With both sides agreeing to upgrade the meeting to senior-level talks, the two countries met again on November 15, 2012 in the Mongolian capital of Ulan Bator.13 The talks involved discussions between the Ministry of Foreign Affairs’ Asian and Oceanian Affairs Bureau head Sugiyama Shinsuke and his North Korean counterpart Song Il Ho overseeing Japanese affairs within the DPRK’s Foreign Ministry.14 Convened shortly after Barack Obama’s reelection on November 6, the meeting was anticipated as a DPRK attempt to reopen dialogue with Washington through Tokyo. Moreover, some believe that North Korea is seeking ties with Japan as part of an effort to secure large-scale economic cooperation in order to implement economic reforms. While the meeting has produced no conclusions on the abduction issue, the North has agreed to continue the talks and to address the kidnappings. Japanese diplomats praised the meeting as having produced “minimal progress” in a positive sense and both sides agreed to continue the talks in December 2012.15

The attempt to break the decade-long diplomatic stalemate in Japan-DPRK relations came at a time of turmoil in Japanese domestic politics. Only one day before the Ulan Bator meeting, former Prime Minister Noda Yoshihiko dissolved the Diet’s lower house on 14 November, opening the way for elections on 16 December. While Noda’s DPJ and his cabinet were down in the surveys the incumbent administration pushed for talks with the DPRK in an effort to achieve some significant progress on the foreign policy front. Japanese media reported that in October the prime minister’s office had expressed a desire to hold talks in Ulan Bator advising MOFA officials to accelerate the process of scheduling the senior-level meetings. The reports stated that the preparations for renewed talks with the DPRK went slowly until the intervention by the PM’s office.16 Improving relations with North Korea was seen as critical for the DPJ as Noda’s opponent and new LDP president Abe Shinzō had built his political career primarily based on advocating a hard line against North Korea imposing pressure on Pyongyang through a series of economic sanctions introduced during his first term as prime minister in 2006. More than anything, a success in engaging North Korea in dialogue and securing concessions over the abduction issue would have provided Noda with a positive story deflecting media attention from the DPJ’s heavily criticized ‘soft’ foreign policy approach towards managing the territorial disputes with China and South Korea. Thus, while electoral defeat of the DPJ appeared unavoidable at this point, demonstrating foreign policy competence in dealing with North Korea in contrast to Abe’s containment approach might have limited the scale of defeats.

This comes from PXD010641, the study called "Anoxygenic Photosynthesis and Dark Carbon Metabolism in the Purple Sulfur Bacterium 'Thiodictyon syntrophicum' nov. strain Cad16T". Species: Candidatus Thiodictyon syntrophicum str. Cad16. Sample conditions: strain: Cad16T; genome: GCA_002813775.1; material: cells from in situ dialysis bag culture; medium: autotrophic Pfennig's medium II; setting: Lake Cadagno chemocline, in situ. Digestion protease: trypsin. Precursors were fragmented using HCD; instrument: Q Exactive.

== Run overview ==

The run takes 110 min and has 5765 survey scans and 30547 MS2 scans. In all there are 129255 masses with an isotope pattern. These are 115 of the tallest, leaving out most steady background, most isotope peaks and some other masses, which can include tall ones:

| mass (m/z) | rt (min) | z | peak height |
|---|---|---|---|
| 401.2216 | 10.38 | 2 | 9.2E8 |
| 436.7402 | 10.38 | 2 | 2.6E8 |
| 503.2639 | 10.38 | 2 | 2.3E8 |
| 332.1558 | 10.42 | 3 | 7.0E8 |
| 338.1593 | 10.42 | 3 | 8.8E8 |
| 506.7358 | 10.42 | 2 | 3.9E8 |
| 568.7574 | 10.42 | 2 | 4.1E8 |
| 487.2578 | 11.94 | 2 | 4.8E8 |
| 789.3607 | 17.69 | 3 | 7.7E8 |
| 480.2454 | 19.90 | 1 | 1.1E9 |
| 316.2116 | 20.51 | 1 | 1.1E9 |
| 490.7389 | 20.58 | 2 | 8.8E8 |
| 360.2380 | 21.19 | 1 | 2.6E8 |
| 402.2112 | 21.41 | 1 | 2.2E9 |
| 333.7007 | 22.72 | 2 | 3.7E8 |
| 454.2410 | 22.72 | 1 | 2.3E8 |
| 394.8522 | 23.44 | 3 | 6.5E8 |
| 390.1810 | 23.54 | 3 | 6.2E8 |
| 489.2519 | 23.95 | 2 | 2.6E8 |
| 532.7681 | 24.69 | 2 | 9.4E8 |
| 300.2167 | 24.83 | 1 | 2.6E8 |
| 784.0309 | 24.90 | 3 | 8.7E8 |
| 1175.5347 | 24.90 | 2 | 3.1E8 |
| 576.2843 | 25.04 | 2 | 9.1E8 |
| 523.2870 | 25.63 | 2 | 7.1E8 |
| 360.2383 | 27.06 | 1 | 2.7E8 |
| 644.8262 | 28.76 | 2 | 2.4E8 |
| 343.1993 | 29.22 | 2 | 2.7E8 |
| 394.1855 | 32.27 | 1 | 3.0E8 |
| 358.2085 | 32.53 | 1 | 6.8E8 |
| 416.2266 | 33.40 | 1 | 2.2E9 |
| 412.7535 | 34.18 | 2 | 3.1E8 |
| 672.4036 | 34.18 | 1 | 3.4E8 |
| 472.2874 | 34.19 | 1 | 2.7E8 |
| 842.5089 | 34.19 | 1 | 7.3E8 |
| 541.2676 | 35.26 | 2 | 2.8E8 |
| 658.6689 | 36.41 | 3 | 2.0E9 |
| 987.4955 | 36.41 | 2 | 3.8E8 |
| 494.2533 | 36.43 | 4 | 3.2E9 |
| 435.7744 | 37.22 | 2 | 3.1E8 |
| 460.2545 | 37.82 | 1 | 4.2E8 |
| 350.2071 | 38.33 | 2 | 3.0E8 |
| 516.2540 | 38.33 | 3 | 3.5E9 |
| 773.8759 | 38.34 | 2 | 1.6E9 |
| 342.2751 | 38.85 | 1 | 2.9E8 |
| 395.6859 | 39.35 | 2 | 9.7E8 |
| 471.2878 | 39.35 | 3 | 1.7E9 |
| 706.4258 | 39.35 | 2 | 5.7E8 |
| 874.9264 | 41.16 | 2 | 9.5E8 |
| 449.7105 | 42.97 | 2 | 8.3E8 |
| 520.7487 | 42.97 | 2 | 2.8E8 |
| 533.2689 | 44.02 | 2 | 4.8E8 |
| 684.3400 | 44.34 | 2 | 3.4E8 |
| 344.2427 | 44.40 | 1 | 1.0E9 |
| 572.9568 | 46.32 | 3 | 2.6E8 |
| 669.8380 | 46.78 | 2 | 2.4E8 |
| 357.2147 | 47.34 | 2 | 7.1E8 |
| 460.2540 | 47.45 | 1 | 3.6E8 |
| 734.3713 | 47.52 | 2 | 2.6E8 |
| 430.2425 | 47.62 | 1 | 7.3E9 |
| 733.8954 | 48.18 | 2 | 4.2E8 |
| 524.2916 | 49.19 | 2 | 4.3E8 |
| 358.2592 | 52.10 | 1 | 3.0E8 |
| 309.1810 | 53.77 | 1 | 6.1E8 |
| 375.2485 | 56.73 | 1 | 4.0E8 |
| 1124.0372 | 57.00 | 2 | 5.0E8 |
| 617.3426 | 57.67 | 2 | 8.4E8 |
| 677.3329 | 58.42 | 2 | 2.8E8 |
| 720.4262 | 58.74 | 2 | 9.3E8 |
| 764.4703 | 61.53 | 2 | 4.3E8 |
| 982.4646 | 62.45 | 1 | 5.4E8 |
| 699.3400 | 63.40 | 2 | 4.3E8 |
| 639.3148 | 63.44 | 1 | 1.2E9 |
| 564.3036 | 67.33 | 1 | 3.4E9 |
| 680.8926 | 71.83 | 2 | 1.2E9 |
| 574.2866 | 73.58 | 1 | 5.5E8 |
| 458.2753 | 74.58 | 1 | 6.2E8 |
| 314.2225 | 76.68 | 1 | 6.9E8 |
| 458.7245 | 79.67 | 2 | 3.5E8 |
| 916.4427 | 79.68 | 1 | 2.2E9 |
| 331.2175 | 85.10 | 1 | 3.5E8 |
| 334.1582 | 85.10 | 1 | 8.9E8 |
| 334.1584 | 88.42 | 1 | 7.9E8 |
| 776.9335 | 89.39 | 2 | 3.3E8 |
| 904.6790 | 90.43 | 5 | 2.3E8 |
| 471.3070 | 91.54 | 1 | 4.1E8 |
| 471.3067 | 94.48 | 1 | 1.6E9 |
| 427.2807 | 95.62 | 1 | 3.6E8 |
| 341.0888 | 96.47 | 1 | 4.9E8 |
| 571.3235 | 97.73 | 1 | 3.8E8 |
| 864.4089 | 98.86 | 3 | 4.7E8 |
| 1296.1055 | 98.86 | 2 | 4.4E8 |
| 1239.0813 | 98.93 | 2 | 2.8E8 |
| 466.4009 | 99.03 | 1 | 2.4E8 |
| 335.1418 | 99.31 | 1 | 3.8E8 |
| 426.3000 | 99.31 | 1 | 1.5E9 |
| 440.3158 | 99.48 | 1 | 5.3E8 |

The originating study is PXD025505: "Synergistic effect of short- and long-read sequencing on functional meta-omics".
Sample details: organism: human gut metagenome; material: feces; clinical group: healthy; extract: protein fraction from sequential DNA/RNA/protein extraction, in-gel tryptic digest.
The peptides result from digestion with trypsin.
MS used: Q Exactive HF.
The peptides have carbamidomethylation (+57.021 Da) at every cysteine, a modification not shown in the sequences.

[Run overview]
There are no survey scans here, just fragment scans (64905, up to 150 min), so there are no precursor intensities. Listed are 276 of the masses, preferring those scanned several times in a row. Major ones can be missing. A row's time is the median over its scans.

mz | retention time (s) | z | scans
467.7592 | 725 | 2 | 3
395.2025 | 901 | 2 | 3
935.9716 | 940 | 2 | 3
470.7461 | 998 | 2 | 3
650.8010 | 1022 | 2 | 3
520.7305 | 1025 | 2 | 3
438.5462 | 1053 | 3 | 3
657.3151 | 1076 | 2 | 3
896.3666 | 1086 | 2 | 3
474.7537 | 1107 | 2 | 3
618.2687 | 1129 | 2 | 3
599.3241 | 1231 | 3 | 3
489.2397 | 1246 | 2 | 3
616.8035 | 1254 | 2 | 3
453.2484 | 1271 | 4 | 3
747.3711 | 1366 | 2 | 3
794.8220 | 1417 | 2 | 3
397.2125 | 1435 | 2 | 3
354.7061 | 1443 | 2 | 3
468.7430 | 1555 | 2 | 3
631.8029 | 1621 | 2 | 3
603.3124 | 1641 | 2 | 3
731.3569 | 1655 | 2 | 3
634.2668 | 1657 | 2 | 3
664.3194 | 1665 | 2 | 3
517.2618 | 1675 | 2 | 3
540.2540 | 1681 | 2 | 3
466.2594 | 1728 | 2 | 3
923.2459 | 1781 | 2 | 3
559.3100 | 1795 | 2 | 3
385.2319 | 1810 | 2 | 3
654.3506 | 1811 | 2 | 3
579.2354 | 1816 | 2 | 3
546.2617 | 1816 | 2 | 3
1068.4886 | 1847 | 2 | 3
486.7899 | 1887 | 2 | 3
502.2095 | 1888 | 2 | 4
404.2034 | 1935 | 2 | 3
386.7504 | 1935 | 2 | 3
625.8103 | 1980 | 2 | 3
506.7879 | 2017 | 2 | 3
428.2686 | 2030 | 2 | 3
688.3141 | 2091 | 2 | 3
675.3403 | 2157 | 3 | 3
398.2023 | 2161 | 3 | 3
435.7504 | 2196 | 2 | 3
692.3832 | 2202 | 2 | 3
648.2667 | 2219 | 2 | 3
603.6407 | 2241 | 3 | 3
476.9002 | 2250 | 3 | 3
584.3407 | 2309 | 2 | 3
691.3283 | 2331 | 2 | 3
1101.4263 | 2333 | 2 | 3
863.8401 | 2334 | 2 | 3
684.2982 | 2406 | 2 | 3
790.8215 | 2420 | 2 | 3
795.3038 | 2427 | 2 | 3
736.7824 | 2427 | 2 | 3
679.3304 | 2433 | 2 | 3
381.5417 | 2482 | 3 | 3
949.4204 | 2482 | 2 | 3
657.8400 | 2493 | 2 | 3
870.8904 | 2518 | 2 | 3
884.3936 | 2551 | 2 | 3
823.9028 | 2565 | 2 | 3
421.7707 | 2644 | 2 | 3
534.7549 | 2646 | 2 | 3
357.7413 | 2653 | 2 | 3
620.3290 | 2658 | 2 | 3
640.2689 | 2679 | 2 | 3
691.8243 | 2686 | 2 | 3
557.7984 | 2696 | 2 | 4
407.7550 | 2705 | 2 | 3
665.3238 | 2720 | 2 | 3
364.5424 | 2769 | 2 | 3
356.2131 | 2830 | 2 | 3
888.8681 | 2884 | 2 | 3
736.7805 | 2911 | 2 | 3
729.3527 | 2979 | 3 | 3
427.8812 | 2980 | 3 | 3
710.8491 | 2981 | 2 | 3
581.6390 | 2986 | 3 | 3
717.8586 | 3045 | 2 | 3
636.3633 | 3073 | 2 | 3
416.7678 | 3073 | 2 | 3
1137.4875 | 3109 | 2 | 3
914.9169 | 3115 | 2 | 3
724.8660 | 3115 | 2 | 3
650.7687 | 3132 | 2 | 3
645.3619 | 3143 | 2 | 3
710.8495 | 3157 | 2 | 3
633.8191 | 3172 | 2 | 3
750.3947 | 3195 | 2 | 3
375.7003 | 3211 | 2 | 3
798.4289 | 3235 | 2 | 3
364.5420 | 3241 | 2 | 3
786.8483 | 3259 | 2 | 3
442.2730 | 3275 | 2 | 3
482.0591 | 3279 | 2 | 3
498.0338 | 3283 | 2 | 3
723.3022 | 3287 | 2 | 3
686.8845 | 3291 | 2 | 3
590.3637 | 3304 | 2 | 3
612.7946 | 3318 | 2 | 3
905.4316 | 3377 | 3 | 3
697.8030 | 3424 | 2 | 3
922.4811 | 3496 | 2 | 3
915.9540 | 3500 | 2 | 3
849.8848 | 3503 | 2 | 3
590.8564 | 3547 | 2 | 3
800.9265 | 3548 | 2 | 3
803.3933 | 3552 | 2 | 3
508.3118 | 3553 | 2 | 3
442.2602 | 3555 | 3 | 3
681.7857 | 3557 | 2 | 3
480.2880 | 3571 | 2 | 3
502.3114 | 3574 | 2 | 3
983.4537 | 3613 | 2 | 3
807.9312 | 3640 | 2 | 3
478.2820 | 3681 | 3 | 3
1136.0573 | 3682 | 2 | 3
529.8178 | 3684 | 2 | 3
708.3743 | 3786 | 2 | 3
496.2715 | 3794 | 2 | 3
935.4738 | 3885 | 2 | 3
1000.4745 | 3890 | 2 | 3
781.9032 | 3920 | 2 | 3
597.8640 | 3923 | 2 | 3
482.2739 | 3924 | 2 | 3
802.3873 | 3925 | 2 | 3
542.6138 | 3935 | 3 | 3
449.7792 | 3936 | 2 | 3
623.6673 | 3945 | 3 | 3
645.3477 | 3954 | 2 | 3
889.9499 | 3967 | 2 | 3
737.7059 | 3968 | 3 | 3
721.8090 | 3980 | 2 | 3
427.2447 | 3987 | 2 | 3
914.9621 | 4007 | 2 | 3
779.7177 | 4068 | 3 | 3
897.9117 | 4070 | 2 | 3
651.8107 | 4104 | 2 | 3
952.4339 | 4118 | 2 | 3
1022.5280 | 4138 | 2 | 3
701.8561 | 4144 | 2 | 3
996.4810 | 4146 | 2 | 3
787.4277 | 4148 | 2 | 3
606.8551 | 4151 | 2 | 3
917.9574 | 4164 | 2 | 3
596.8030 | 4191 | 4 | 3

The return of Abe

Another round of bilateral senior-level talks was scheduled for 5-6 December in Beijing, ten days ahead of Japan’s general elections. However, in response to North Korea’s announcement that it would launch an “Earth observation satellite”, but was widely viewed by international society as a test of the three-stage long-range missile Unha-3, the Japanese government postponed the meeting.17 Indeed, Japan mobilized the Japan Self Defense Forces (JSDF) and announced that it would shoot down any debris that infringed on Japanese territory. Following the missile launch that passed over Okinawa on 12 December, Tokyo criticised the test as “extremely regrettable”. Only four days ahead of Japan’s general elections North Korea entered the campaign, adding prominence to national security issues.18